Birmingham City Council unveils Curzon HS2 master plan

2 March 2014 (Last Updated March 2nd, 2014 18:30)

Birmingham City Council has unveiled a 25-year Birmingham Curzon high-speed 2 (HS2) master plan that includes the redevelopment of 141ha of Birmingham city centre around the site of a HS2 railway station.

Birmingham City Council has unveiled a 25-year Birmingham Curzon high-speed 2 (HS2) master plan that includes the redevelopment of 141ha of Birmingham city centre around the site of a HS2 railway station.

The mater plan includes the construction of more than 600,000m² of new business space and 2,000 new homes around the new station, Birmingham Curzon.

In addition to creating about 14,000 jobs, the redevelopment is expected to boost Birmingham's economy by £1.3bn each year.

"The master plan is part of Birmingham's ambitious growth agenda that will see the city's economy grow and prosper."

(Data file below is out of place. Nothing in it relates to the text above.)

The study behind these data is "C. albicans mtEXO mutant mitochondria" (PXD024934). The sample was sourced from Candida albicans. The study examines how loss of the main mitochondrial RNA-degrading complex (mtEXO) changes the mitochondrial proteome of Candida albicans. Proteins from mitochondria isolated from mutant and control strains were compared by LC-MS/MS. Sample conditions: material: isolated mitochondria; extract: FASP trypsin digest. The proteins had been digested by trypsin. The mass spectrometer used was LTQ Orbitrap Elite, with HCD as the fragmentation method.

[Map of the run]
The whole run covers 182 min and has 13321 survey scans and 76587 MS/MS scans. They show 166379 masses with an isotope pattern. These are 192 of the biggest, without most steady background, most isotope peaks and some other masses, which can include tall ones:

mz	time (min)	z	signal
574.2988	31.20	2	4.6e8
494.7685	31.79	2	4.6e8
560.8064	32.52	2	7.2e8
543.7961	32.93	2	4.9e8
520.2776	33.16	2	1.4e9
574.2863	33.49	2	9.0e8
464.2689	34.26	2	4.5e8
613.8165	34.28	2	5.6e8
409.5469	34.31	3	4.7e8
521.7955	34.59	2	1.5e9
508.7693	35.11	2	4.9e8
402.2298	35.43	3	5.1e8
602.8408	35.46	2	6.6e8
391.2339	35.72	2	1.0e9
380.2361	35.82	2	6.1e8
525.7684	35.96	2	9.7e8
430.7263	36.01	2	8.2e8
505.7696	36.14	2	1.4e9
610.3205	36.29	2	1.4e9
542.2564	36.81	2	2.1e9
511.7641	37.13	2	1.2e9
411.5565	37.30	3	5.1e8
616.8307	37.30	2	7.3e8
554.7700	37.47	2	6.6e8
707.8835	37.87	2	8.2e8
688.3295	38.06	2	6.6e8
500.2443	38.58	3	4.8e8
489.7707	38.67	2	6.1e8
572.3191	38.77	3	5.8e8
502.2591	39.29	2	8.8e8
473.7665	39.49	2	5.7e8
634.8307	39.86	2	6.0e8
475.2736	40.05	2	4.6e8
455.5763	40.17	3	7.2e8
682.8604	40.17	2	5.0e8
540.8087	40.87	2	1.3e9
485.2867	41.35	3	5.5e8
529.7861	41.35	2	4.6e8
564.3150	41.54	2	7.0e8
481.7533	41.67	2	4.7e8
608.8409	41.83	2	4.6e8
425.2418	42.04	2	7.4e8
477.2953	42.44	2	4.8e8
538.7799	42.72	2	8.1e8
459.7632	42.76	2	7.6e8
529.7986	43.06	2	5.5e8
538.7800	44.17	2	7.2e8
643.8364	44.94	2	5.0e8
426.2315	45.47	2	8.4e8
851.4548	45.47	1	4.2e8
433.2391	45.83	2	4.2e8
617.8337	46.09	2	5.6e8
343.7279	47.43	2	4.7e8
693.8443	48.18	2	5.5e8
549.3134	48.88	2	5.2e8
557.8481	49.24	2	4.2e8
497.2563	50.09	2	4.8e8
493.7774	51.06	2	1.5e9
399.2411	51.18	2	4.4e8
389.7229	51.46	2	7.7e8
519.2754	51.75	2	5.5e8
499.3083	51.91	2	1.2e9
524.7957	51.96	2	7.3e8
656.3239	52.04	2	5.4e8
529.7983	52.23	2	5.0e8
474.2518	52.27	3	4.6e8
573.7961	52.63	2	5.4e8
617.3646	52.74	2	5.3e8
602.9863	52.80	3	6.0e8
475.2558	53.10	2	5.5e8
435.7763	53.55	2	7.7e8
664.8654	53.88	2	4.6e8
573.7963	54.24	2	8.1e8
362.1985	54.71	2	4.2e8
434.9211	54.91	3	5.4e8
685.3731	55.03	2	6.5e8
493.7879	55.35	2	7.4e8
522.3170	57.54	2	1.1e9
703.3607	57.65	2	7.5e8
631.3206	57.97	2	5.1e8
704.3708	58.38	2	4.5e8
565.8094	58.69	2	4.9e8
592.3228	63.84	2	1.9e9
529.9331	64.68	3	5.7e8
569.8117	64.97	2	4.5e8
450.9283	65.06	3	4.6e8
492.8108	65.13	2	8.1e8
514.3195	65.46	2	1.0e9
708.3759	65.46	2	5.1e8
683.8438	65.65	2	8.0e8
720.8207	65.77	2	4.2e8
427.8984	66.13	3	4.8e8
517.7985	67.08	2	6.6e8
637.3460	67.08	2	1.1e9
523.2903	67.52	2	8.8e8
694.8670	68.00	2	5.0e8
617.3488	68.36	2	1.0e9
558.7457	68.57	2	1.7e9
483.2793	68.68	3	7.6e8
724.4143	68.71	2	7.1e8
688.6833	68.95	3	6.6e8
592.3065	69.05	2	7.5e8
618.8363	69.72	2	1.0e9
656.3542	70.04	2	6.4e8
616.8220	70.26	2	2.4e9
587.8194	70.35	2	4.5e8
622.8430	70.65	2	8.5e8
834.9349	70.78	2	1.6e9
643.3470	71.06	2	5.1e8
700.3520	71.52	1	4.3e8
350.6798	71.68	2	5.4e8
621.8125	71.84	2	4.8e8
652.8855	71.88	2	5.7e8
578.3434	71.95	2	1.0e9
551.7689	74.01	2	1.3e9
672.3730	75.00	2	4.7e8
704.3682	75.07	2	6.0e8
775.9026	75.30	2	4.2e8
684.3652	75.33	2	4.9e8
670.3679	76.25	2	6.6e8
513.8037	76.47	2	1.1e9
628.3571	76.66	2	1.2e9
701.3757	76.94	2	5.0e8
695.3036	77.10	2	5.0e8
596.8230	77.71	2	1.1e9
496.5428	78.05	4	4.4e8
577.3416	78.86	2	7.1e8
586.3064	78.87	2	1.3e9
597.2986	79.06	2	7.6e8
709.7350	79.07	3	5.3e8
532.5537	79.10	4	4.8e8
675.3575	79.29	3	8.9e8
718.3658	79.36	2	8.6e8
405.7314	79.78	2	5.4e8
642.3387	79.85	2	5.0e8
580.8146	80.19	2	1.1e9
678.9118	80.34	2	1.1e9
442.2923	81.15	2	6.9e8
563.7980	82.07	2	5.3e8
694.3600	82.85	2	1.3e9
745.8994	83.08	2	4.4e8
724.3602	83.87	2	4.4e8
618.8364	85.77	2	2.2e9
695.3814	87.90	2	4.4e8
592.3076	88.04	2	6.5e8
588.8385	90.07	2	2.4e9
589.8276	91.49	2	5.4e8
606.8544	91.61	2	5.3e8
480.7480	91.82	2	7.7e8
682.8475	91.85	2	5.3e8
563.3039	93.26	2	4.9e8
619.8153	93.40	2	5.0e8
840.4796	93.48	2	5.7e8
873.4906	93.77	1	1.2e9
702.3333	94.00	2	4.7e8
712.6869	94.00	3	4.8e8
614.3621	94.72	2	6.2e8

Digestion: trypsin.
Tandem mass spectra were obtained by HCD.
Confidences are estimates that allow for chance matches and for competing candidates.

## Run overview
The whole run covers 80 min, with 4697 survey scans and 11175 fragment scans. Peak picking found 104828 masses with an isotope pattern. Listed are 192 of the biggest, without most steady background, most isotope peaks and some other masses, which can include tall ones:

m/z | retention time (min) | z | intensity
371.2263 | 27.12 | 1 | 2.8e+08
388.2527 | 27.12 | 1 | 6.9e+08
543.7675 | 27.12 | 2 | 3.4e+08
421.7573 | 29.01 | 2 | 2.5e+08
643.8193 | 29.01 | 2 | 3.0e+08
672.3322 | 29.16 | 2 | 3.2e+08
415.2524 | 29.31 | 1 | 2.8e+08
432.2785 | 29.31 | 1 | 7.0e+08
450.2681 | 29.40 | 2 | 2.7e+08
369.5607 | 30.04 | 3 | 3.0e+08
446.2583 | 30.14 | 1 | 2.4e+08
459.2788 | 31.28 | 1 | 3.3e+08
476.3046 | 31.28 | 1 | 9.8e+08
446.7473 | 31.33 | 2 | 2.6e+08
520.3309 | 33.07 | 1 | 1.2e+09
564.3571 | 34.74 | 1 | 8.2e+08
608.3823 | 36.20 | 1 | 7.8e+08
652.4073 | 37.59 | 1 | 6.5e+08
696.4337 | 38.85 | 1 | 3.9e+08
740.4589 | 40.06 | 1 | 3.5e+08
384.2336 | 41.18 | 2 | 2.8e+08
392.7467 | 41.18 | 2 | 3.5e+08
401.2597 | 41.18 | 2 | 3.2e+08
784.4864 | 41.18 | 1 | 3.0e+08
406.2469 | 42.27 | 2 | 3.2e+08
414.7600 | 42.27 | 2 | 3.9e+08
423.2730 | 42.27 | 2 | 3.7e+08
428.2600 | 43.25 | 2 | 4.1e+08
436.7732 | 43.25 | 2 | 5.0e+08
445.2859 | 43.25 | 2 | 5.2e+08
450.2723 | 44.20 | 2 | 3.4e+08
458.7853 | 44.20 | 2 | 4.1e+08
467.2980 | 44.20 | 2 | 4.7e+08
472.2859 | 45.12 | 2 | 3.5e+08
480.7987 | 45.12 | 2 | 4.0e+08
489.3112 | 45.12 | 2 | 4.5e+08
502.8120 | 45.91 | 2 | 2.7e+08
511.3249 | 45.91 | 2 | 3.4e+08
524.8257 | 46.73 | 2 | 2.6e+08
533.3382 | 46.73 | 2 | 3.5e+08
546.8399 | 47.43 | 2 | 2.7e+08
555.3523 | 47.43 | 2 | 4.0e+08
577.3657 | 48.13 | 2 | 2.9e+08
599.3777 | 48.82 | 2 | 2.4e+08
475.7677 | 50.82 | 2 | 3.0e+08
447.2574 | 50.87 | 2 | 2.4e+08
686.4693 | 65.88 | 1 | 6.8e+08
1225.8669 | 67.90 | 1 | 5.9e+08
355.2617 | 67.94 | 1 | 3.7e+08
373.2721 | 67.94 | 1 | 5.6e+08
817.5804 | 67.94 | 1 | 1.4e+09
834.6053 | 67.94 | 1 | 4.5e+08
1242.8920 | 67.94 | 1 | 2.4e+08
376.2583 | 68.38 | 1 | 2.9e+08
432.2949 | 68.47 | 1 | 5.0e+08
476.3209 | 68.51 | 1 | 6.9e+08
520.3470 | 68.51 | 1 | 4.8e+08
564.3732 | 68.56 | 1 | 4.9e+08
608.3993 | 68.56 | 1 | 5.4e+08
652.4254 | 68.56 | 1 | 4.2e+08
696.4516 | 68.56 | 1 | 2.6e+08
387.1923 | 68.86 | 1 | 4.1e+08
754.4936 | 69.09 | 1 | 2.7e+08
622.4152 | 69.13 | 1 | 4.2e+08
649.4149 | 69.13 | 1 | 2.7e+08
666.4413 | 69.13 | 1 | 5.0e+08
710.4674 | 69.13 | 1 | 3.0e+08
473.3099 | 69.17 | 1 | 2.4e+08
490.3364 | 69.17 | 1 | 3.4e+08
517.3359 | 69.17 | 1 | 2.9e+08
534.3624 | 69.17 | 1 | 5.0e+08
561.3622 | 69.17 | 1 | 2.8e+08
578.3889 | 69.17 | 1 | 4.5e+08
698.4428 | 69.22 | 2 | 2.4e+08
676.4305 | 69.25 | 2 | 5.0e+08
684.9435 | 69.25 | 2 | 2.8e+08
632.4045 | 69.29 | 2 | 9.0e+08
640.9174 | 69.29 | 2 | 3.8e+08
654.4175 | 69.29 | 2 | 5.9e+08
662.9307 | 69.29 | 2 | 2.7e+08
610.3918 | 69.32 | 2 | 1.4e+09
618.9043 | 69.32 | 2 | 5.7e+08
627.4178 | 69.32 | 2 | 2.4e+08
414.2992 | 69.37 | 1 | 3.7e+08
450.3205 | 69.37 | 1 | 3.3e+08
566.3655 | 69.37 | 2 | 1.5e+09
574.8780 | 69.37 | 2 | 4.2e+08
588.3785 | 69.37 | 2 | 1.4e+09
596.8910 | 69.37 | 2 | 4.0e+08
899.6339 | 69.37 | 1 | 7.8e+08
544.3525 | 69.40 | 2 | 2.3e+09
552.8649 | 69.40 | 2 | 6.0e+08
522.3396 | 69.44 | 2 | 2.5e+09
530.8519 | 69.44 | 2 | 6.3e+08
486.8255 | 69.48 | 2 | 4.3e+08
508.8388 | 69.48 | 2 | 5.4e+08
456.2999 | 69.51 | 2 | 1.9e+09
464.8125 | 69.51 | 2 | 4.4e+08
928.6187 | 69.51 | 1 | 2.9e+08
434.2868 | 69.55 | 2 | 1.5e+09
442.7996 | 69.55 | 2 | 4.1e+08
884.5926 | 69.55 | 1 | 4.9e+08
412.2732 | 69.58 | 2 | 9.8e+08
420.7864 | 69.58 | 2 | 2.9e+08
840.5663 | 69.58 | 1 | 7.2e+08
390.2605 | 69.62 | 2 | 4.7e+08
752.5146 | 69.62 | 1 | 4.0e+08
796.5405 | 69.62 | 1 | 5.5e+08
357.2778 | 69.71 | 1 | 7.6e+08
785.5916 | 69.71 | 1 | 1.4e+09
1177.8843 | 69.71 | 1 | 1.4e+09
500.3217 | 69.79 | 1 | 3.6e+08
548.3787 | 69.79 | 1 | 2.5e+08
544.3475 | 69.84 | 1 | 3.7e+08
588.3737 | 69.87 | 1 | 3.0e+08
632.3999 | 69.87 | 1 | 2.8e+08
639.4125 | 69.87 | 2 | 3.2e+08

HS2 is a new high speed railway line that will run between London and Birmingham, Manchester and Leeds.

Birmingham Curzon station will be the city's HS2 hub, linking phase one of the project, London to Birmingham, with phase two, Birmingham to Leeds and Manchester.

Birmingham City Council planning and regeneration director Waheed Nazir said that the master plan sets out the city council's aspirations for the new HS2 terminus station and the huge regeneration potential that surrounds it.

"The master plan is part of Birmingham's ambitious growth agenda that will see the city's economy grow and prosper," Nazir said.

HS2 is a under development and construction of the line and stations is set to begin in 2017, with the first passenger services arriving in Birmingham in 2026.

HS2 Growth Taskforce chair and treasury commercial secretary Lord Deighton said that Birmingham will realise the benefits of HS2 and has already developed ambitious plans to kick-start the project.

"Their vision for the Curzon HS2 master plan demonstrates the transformational value of HS2, not just for rail passengers but for the communities that the railway will serve," Deighton said.